"Dust thou art, to dust returnest,"
Was not spoken of the soul.
Not enjoyment, and not sorrow,
Is our destined end or way;
But to act that each to-morrow
Finds us farther than to-day.
Art is long, and Time is fleeting,
And our hearts, though stout and brave,
Still, like muffled drums, are beating
Funeral marches to the grave.
In the world's broad field of battle,
In the bivouac of Life,
Be not like dumb, driven cattle!
Be a hero in the strife!
Trust no Future, howe'er pleasant!
Let the dead Past bury its dead!
Act, act in the living Present!
Heart within, and God o'erhead!
Lives of great men all remind us
We can make our lives sublime,
And, departing, leave behind us
Footprints on the sands of time;
Footprints, that perhaps another,
Sailing o'er life's solemn main,
A forlorn and shipwrecked brother,
Seeing, shall take heart again.
Let us, then, be up and doing,
With a heart for any fate;
Still achieving, still pursuing,
Learn to labor and to wait.
Henry W. Longfellow.

Johnny's Hist'ry Lesson

I think, of all the things at school
A boy has got to do,
That studyin' hist'ry, as a rule,
Is worst of all, don't you?
Of dates there are an awful sight,
An' though I study day an' night,
There's only one I've got just right—
That's fourteen ninety-two.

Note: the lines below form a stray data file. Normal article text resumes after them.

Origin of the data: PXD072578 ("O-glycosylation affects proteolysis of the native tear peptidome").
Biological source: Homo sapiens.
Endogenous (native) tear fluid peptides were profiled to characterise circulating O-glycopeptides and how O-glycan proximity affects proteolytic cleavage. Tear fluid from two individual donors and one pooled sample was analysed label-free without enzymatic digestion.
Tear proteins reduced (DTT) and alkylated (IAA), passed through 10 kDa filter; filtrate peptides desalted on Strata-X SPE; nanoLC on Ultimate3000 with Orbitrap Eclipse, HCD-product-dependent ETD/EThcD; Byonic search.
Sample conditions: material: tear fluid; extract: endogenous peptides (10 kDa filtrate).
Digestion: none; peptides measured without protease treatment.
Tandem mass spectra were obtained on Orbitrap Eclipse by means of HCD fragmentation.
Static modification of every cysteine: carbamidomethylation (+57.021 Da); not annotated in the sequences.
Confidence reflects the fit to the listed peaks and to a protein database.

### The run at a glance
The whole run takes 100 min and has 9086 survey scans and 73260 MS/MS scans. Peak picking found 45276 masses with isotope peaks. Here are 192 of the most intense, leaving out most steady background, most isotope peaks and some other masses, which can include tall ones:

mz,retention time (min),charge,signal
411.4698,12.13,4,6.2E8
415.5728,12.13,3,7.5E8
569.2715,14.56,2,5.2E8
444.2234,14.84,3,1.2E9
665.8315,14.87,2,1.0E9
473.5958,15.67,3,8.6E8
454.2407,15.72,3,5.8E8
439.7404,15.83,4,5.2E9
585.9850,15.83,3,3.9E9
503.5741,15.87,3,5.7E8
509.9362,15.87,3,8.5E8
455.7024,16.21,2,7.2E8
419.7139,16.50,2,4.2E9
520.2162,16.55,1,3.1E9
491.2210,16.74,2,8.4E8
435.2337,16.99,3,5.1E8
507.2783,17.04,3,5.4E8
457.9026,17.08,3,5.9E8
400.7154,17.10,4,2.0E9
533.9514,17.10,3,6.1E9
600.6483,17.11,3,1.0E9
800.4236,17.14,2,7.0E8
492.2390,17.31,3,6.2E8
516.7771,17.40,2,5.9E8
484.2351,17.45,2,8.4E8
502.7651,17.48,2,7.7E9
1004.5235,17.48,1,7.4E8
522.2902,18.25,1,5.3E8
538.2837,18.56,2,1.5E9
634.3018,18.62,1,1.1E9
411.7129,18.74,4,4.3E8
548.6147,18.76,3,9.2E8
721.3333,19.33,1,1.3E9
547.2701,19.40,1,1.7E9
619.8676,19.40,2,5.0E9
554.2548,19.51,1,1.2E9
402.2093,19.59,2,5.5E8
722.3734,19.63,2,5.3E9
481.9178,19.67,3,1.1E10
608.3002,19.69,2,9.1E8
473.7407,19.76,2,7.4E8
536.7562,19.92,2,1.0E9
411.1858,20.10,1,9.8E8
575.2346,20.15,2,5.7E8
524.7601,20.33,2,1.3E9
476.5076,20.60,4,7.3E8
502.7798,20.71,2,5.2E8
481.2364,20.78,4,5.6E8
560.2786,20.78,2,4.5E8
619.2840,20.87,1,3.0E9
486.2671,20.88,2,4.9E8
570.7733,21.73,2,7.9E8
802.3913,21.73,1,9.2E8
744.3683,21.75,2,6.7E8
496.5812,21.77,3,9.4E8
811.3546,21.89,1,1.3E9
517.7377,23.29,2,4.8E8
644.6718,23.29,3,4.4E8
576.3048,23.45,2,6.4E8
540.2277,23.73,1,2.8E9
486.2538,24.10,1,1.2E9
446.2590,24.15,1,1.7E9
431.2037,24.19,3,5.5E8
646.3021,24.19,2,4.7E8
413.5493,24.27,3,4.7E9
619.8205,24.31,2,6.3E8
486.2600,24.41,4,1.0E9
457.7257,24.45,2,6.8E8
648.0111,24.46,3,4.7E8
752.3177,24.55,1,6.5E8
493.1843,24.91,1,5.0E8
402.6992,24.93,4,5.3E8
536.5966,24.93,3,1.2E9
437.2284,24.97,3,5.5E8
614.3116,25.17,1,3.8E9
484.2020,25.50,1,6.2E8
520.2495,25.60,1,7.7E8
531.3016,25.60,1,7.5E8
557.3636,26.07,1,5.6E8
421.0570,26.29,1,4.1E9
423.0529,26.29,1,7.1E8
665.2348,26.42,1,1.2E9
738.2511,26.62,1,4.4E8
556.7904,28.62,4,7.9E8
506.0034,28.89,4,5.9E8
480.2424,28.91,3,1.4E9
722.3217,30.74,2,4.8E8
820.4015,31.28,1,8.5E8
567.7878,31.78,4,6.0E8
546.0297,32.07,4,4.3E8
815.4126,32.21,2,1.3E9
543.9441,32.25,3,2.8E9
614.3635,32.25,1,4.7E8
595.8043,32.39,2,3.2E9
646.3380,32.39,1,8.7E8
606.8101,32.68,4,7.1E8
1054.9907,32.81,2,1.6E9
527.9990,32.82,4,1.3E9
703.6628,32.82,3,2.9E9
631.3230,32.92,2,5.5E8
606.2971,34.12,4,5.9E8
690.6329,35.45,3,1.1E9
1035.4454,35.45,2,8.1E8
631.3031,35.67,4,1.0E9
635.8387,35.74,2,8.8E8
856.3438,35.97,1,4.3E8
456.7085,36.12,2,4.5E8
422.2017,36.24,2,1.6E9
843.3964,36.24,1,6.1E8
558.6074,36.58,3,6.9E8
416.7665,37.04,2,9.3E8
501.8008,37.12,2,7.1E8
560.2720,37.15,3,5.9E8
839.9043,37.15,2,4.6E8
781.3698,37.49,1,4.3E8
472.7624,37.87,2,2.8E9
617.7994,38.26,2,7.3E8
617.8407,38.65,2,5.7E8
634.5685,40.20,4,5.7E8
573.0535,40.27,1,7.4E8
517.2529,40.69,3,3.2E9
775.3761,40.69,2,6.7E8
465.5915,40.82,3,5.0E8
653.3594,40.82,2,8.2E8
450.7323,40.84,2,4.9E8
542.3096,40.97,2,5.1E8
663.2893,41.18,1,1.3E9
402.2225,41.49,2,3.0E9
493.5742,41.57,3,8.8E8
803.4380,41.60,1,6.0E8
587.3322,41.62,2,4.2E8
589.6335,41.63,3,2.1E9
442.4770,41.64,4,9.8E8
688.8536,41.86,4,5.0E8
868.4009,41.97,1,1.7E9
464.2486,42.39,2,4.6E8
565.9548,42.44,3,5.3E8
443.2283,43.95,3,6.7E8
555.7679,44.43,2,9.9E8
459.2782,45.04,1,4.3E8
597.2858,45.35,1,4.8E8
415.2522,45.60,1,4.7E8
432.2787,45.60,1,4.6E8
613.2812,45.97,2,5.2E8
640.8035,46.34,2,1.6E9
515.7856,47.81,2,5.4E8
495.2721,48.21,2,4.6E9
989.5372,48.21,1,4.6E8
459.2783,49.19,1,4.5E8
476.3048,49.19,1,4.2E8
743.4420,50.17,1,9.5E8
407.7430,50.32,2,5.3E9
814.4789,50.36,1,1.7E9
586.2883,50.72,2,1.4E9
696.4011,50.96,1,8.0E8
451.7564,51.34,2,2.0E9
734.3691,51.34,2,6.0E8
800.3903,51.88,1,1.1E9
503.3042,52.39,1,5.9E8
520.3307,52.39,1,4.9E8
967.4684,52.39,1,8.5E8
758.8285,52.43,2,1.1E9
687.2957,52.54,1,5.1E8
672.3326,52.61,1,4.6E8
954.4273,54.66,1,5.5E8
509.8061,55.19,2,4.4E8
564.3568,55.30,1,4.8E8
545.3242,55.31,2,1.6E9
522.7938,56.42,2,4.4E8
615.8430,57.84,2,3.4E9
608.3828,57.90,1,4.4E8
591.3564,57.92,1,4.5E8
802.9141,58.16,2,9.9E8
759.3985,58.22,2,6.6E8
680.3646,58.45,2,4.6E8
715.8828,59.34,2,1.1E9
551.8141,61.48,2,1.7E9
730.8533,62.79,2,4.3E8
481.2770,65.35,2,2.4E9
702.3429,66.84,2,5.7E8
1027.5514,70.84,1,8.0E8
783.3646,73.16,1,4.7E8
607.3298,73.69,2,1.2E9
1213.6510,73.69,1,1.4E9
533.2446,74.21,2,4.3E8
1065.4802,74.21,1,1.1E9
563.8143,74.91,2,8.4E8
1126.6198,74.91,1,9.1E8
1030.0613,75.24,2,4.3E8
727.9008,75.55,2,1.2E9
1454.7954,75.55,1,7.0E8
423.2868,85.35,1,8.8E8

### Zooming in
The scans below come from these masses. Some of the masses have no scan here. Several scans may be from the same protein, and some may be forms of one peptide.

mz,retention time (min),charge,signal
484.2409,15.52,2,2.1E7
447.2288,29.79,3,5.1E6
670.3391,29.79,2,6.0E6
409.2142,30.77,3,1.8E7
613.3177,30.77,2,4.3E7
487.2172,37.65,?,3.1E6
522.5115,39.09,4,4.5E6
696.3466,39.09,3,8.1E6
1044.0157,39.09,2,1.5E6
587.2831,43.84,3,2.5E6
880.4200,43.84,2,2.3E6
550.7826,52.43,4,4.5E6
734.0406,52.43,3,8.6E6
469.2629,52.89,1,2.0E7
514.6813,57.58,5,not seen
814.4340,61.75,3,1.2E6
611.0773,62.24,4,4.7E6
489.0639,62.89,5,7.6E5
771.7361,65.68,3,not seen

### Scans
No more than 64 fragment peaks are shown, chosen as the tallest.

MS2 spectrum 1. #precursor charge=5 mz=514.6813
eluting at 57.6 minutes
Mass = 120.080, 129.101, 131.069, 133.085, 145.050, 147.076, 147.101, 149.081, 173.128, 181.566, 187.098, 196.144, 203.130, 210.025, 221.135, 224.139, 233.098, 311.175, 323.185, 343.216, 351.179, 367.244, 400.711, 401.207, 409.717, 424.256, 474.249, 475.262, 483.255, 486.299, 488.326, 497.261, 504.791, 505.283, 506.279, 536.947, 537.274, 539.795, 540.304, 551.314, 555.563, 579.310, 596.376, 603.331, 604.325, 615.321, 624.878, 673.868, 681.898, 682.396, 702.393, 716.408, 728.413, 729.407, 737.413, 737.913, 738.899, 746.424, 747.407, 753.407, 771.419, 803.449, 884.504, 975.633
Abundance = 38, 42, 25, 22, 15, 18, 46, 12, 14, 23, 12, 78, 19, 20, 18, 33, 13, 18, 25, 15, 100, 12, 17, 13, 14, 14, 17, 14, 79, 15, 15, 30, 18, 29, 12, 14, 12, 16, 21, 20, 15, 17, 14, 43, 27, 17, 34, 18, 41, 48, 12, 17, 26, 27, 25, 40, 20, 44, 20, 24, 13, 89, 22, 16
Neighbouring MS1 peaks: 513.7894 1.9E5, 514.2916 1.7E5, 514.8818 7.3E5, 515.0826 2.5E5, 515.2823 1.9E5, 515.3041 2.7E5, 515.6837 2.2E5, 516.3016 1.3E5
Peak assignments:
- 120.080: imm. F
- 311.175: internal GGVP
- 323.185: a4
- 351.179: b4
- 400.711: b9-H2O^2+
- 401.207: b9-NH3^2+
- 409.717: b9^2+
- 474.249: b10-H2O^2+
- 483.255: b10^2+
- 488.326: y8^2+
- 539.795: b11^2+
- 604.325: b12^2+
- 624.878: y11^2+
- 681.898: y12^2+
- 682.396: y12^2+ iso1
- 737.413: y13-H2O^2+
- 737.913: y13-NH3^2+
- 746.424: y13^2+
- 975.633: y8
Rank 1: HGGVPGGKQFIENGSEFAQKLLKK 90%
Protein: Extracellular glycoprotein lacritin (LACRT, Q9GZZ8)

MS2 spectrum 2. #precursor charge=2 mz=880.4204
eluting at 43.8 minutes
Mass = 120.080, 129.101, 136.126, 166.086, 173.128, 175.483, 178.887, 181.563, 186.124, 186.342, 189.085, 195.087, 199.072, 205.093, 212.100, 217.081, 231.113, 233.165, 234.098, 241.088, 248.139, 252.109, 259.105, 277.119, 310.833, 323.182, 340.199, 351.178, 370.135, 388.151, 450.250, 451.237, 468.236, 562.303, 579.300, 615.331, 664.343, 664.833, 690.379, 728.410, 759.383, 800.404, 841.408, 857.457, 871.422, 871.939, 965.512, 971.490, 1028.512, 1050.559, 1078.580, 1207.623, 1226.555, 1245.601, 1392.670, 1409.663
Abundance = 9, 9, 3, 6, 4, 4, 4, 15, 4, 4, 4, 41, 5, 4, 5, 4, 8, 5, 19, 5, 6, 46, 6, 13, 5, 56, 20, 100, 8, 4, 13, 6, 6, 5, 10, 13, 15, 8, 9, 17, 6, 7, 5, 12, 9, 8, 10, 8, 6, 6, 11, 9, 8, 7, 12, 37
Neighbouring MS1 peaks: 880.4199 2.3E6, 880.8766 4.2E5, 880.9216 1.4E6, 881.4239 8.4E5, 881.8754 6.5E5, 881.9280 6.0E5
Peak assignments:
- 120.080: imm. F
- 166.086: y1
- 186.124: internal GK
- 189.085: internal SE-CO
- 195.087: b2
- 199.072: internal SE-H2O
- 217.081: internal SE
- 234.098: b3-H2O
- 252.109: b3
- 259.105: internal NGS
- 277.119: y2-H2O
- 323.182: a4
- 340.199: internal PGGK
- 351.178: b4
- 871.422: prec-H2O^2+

Columbus crossed the Delaware
In fourteen ninety-two;
We whipped the British, fair an' square,
In fourteen ninety-two.
At Concord an' at Lexington.
We kept the redcoats on the run,
While the band played Johnny Get Your Gun,
In fourteen ninety-two.
Pat Henry, with his dyin' breath—
In fourteen ninety-two—
Said, "Gimme liberty or death!"
In fourteen ninety-two.
An' Barbara Frietchie, so 'tis said,
Cried, "Shoot if you must this old, gray head,
But I'd rather 'twould be your own instead!"
In fourteen ninety-two.
The Pilgrims came to Plymouth Rock
In fourteen ninety-two,
An' the Indians standin' on the dock
Asked, "What are you goin' to do?"
An' they said, "We seek your harbor drear
That our children's children's children dear
May boast that their forefathers landed here
In fourteen ninety-two."
Miss Pocahontas saved the life—
In fourteen ninety-two—
Of John Smith, an' became his wife
In fourteen ninety-two.
An' the Smith tribe started then an' there,
An' now there are John Smiths ev'rywhere,
But they didn't have any Smiths to spare
In fourteen ninety-two.
Kentucky was settled by Daniel Boone
In fourteen ninety-two,
An' I think the cow jumped over the moon
In fourteen ninety-two.
Ben Franklin flew his kite so high
He drew the lightnin' from the sky,
An' Washington couldn't tell a lie,
In fourteen ninety-two.
Nixon Waterman.

Riding on the Rail

Singing through the forests, rattling over ridges,
Shooting under arches, rumbling over bridges,
Whizzing through the mountains, buzzing o'er the vale,—
Bless me! this is pleasant, riding on the rail!
Men of different stations in the eye of Fame,
Here are very quickly coming to the same;
High and lowly people, birds of every feather,
On a common level, traveling together!
Gentlemen in shorts, blooming very tall;
Gentlemen at large, talking very small;